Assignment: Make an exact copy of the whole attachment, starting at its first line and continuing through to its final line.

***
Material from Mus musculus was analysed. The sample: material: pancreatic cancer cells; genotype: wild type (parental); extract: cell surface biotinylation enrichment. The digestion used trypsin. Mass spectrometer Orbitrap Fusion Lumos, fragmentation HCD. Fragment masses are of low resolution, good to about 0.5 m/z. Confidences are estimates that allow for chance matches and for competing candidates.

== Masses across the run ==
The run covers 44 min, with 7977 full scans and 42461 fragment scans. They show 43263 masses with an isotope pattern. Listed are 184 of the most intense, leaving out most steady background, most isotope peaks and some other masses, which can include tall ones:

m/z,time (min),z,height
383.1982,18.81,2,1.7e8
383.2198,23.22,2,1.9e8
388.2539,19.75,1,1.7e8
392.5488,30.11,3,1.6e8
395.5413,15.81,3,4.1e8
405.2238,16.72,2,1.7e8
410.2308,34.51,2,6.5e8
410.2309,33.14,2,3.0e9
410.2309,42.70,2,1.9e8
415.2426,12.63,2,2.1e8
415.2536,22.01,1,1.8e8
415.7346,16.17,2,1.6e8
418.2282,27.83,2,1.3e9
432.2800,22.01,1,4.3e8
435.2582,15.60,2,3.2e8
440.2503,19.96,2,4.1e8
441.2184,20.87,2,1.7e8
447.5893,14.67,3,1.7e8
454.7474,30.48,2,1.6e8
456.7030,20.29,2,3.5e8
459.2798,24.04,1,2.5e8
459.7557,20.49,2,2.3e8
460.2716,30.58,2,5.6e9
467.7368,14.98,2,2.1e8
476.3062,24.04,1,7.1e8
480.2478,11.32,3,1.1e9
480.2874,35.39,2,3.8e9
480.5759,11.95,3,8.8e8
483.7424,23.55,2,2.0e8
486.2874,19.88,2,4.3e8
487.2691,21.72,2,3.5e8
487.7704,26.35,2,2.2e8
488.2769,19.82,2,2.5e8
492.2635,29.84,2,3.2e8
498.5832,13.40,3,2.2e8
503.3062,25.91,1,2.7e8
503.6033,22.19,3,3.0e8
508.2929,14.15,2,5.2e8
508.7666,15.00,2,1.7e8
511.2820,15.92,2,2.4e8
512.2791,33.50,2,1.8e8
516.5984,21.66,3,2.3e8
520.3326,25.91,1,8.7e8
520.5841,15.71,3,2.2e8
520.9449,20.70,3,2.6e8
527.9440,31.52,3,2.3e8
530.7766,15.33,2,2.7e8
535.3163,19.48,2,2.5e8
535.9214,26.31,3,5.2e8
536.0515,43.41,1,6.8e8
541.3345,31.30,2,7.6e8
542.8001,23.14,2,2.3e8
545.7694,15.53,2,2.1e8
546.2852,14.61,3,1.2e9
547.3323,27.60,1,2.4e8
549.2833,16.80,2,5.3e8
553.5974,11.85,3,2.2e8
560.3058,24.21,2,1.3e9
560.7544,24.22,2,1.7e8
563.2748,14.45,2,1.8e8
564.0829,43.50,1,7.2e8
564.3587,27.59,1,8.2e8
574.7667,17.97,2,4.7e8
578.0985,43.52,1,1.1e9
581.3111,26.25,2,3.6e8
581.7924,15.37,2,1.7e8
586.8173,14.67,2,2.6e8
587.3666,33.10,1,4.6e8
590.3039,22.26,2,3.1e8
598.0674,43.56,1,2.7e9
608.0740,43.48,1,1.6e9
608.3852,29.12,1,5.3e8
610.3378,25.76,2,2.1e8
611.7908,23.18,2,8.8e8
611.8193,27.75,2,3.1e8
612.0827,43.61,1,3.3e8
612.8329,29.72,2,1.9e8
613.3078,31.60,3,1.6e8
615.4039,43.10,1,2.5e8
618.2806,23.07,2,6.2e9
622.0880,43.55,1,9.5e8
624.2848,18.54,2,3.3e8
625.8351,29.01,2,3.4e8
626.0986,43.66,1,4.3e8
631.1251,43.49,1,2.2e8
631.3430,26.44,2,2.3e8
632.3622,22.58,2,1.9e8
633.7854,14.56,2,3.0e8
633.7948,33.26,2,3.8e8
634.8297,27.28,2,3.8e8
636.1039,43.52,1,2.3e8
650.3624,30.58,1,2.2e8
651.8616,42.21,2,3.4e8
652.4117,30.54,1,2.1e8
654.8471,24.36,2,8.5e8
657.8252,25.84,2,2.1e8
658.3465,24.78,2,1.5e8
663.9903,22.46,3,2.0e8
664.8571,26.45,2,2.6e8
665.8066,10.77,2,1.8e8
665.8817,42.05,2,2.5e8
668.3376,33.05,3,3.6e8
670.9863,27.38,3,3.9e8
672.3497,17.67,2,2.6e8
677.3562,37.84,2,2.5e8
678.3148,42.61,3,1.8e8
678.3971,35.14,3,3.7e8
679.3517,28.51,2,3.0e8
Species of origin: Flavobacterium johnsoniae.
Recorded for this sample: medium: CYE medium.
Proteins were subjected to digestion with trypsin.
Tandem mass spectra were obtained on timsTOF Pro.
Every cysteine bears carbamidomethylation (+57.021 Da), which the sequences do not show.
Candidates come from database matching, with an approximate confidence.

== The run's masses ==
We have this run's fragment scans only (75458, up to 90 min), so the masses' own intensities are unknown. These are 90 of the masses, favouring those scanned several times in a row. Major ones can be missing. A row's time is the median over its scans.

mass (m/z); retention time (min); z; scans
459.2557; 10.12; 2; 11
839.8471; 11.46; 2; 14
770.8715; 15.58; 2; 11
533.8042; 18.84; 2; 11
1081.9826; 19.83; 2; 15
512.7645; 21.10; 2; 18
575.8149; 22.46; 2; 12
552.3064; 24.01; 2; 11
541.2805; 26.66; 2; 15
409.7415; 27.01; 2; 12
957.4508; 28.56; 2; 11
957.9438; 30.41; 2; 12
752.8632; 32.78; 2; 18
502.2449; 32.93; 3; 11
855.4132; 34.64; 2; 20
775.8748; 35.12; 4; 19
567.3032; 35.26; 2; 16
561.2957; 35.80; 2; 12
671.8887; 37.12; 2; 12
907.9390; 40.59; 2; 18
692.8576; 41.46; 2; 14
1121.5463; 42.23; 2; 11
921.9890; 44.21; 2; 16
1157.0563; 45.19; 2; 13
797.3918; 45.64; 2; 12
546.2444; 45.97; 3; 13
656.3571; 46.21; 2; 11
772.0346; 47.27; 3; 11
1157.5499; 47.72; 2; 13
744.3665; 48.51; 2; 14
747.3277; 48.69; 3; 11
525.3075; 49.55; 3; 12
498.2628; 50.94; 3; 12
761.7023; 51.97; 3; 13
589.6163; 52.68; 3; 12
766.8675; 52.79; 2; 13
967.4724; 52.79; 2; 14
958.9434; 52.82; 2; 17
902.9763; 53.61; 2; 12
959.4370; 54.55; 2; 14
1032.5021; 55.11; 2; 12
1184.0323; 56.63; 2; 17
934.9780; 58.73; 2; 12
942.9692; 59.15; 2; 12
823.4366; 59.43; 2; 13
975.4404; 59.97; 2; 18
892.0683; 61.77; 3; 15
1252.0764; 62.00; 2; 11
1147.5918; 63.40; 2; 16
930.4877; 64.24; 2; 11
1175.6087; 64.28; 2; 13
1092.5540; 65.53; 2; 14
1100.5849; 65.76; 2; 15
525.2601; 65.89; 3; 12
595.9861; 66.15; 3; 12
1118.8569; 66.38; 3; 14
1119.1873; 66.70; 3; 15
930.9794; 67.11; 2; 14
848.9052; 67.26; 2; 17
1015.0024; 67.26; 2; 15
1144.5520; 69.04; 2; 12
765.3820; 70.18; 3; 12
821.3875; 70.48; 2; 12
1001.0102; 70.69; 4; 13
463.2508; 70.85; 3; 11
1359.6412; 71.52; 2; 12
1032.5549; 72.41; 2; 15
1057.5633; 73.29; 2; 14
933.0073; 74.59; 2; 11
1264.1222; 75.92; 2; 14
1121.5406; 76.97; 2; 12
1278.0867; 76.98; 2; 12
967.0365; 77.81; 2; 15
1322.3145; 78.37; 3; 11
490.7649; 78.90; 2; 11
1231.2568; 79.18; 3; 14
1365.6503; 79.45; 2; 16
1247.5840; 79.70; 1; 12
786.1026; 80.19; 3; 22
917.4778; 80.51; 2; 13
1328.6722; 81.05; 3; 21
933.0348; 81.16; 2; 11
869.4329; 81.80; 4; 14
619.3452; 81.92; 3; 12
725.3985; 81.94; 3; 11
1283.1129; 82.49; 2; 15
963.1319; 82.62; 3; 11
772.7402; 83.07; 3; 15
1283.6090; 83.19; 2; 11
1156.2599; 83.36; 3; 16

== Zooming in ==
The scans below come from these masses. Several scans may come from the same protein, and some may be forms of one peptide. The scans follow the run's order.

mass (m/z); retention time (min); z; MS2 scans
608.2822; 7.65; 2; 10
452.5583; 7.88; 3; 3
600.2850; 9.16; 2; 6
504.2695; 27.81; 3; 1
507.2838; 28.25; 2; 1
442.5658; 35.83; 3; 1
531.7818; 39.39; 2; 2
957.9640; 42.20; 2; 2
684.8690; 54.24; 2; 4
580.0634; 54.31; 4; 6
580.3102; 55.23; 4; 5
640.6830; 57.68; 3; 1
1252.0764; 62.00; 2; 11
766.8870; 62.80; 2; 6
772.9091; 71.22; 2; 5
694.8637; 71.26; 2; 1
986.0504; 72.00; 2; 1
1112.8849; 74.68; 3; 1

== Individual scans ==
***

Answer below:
Material from Mus musculus was analysed. The sample: material: pancreatic cancer cells; genotype: wild type (parental); extract: cell surface biotinylation enrichment. The digestion used trypsin. Mass spectrometer Orbitrap Fusion Lumos, fragmentation HCD. Fragment masses are of low resolution, good to about 0.5 m/z. Confidences are estimates that allow for chance matches and for competing candidates.

== Masses across the run ==
The run covers 44 min, with 7977 full scans and 42461 fragment scans. They show 43263 masses with an isotope pattern. Listed are 184 of the most intense, leaving out most steady background, most isotope peaks and some other masses, which can include tall ones:

m/z,time (min),z,height
383.1982,18.81,2,1.7e8
383.2198,23.22,2,1.9e8
388.2539,19.75,1,1.7e8
392.5488,30.11,3,1.6e8
395.5413,15.81,3,4.1e8
405.2238,16.72,2,1.7e8
410.2308,34.51,2,6.5e8
410.2309,33.14,2,3.0e9
410.2309,42.70,2,1.9e8
415.2426,12.63,2,2.1e8
415.2536,22.01,1,1.8e8
415.7346,16.17,2,1.6e8
418.2282,27.83,2,1.3e9
432.2800,22.01,1,4.3e8
435.2582,15.60,2,3.2e8
440.2503,19.96,2,4.1e8
441.2184,20.87,2,1.7e8
447.5893,14.67,3,1.7e8
454.7474,30.48,2,1.6e8
456.7030,20.29,2,3.5e8
459.2798,24.04,1,2.5e8
459.7557,20.49,2,2.3e8
460.2716,30.58,2,5.6e9
467.7368,14.98,2,2.1e8
476.3062,24.04,1,7.1e8
480.2478,11.32,3,1.1e9
480.2874,35.39,2,3.8e9
480.5759,11.95,3,8.8e8
483.7424,23.55,2,2.0e8
486.2874,19.88,2,4.3e8
487.2691,21.72,2,3.5e8
487.7704,26.35,2,2.2e8
488.2769,19.82,2,2.5e8
492.2635,29.84,2,3.2e8
498.5832,13.40,3,2.2e8
503.3062,25.91,1,2.7e8
503.6033,22.19,3,3.0e8
508.2929,14.15,2,5.2e8
508.7666,15.00,2,1.7e8
511.2820,15.92,2,2.4e8
512.2791,33.50,2,1.8e8
516.5984,21.66,3,2.3e8
520.3326,25.91,1,8.7e8
520.5841,15.71,3,2.2e8
520.9449,20.70,3,2.6e8
527.9440,31.52,3,2.3e8
530.7766,15.33,2,2.7e8
535.3163,19.48,2,2.5e8
535.9214,26.31,3,5.2e8
536.0515,43.41,1,6.8e8
541.3345,31.30,2,7.6e8
542.8001,23.14,2,2.3e8
545.7694,15.53,2,2.1e8
546.2852,14.61,3,1.2e9
547.3323,27.60,1,2.4e8
549.2833,16.80,2,5.3e8
553.5974,11.85,3,2.2e8
560.3058,24.21,2,1.3e9
560.7544,24.22,2,1.7e8
563.2748,14.45,2,1.8e8
564.0829,43.50,1,7.2e8
564.3587,27.59,1,8.2e8
574.7667,17.97,2,4.7e8
578.0985,43.52,1,1.1e9
581.3111,26.25,2,3.6e8
581.7924,15.37,2,1.7e8
586.8173,14.67,2,2.6e8
587.3666,33.10,1,4.6e8
590.3039,22.26,2,3.1e8
598.0674,43.56,1,2.7e9
608.0740,43.48,1,1.6e9
608.3852,29.12,1,5.3e8
610.3378,25.76,2,2.1e8
611.7908,23.18,2,8.8e8
611.8193,27.75,2,3.1e8
612.0827,43.61,1,3.3e8
612.8329,29.72,2,1.9e8
613.3078,31.60,3,1.6e8
615.4039,43.10,1,2.5e8
618.2806,23.07,2,6.2e9
622.0880,43.55,1,9.5e8
624.2848,18.54,2,3.3e8
625.8351,29.01,2,3.4e8
626.0986,43.66,1,4.3e8
631.1251,43.49,1,2.2e8
631.3430,26.44,2,2.3e8
632.3622,22.58,2,1.9e8
633.7854,14.56,2,3.0e8
633.7948,33.26,2,3.8e8
634.8297,27.28,2,3.8e8
636.1039,43.52,1,2.3e8
650.3624,30.58,1,2.2e8
651.8616,42.21,2,3.4e8
652.4117,30.54,1,2.1e8
654.8471,24.36,2,8.5e8
657.8252,25.84,2,2.1e8
658.3465,24.78,2,1.5e8
663.9903,22.46,3,2.0e8
664.8571,26.45,2,2.6e8
665.8066,10.77,2,1.8e8
665.8817,42.05,2,2.5e8
668.3376,33.05,3,3.6e8
670.9863,27.38,3,3.9e8
672.3497,17.67,2,2.6e8
677.3562,37.84,2,2.5e8
678.3148,42.61,3,1.8e8
678.3971,35.14,3,3.7e8
679.3517,28.51,2,3.0e8
Species of origin: Flavobacterium johnsoniae.
Recorded for this sample: medium: CYE medium.
Proteins were subjected to digestion with trypsin.
Tandem mass spectra were obtained on timsTOF Pro.
Every cysteine bears carbamidomethylation (+57.021 Da), which the sequences do not show.
Candidates come from database matching, with an approximate confidence.

== The run's masses ==
We have this run's fragment scans only (75458, up to 90 min), so the masses' own intensities are unknown. These are 90 of the masses, favouring those scanned several times in a row. Major ones can be missing. A row's time is the median over its scans.

mass (m/z); retention time (min); z; scans
459.2557; 10.12; 2; 11
839.8471; 11.46; 2; 14
770.8715; 15.58; 2; 11
533.8042; 18.84; 2; 11
1081.9826; 19.83; 2; 15
512.7645; 21.10; 2; 18
575.8149; 22.46; 2; 12
552.3064; 24.01; 2; 11
541.2805; 26.66; 2; 15
409.7415; 27.01; 2; 12
957.4508; 28.56; 2; 11
957.9438; 30.41; 2; 12
752.8632; 32.78; 2; 18
502.2449; 32.93; 3; 11
855.4132; 34.64; 2; 20
775.8748; 35.12; 4; 19
567.3032; 35.26; 2; 16
561.2957; 35.80; 2; 12
671.8887; 37.12; 2; 12
907.9390; 40.59; 2; 18
692.8576; 41.46; 2; 14
1121.5463; 42.23; 2; 11
921.9890; 44.21; 2; 16
1157.0563; 45.19; 2; 13
797.3918; 45.64; 2; 12
546.2444; 45.97; 3; 13
656.3571; 46.21; 2; 11
772.0346; 47.27; 3; 11
1157.5499; 47.72; 2; 13
744.3665; 48.51; 2; 14
747.3277; 48.69; 3; 11
525.3075; 49.55; 3; 12
498.2628; 50.94; 3; 12
761.7023; 51.97; 3; 13
589.6163; 52.68; 3; 12
766.8675; 52.79; 2; 13
967.4724; 52.79; 2; 14
958.9434; 52.82; 2; 17
902.9763; 53.61; 2; 12
959.4370; 54.55; 2; 14
1032.5021; 55.11; 2; 12
1184.0323; 56.63; 2; 17
934.9780; 58.73; 2; 12
942.9692; 59.15; 2; 12
823.4366; 59.43; 2; 13
975.4404; 59.97; 2; 18
892.0683; 61.77; 3; 15
1252.0764; 62.00; 2; 11
1147.5918; 63.40; 2; 16
930.4877; 64.24; 2; 11
1175.6087; 64.28; 2; 13
1092.5540; 65.53; 2; 14
1100.5849; 65.76; 2; 15
525.2601; 65.89; 3; 12
595.9861; 66.15; 3; 12
1118.8569; 66.38; 3; 14
1119.1873; 66.70; 3; 15
930.9794; 67.11; 2; 14
848.9052; 67.26; 2; 17
1015.0024; 67.26; 2; 15
1144.5520; 69.04; 2; 12
765.3820; 70.18; 3; 12
821.3875; 70.48; 2; 12
1001.0102; 70.69; 4; 13
463.2508; 70.85; 3; 11
1359.6412; 71.52; 2; 12
1032.5549; 72.41; 2; 15
1057.5633; 73.29; 2; 14
933.0073; 74.59; 2; 11
1264.1222; 75.92; 2; 14
1121.5406; 76.97; 2; 12
1278.0867; 76.98; 2; 12
967.0365; 77.81; 2; 15
1322.3145; 78.37; 3; 11
490.7649; 78.90; 2; 11
1231.2568; 79.18; 3; 14
1365.6503; 79.45; 2; 16
1247.5840; 79.70; 1; 12
786.1026; 80.19; 3; 22
917.4778; 80.51; 2; 13
1328.6722; 81.05; 3; 21
933.0348; 81.16; 2; 11
869.4329; 81.80; 4; 14
619.3452; 81.92; 3; 12
725.3985; 81.94; 3; 11
1283.1129; 82.49; 2; 15
963.1319; 82.62; 3; 11
772.7402; 83.07; 3; 15
1283.6090; 83.19; 2; 11
1156.2599; 83.36; 3; 16

== Zooming in ==
The scans below come from these masses. Several scans may come from the same protein, and some may be forms of one peptide. The scans follow the run's order.

mass (m/z); retention time (min); z; MS2 scans
608.2822; 7.65; 2; 10
452.5583; 7.88; 3; 3
600.2850; 9.16; 2; 6
504.2695; 27.81; 3; 1
507.2838; 28.25; 2; 1
442.5658; 35.83; 3; 1
531.7818; 39.39; 2; 2
957.9640; 42.20; 2; 2
684.8690; 54.24; 2; 4
580.0634; 54.31; 4; 6
580.3102; 55.23; 4; 5
640.6830; 57.68; 3; 1
1252.0764; 62.00; 2; 11
766.8870; 62.80; 2; 6
772.9091; 71.22; 2; 5
694.8637; 71.26; 2; 1
986.0504; 72.00; 2; 1
1112.8849; 74.68; 3; 1

== Individual scans ==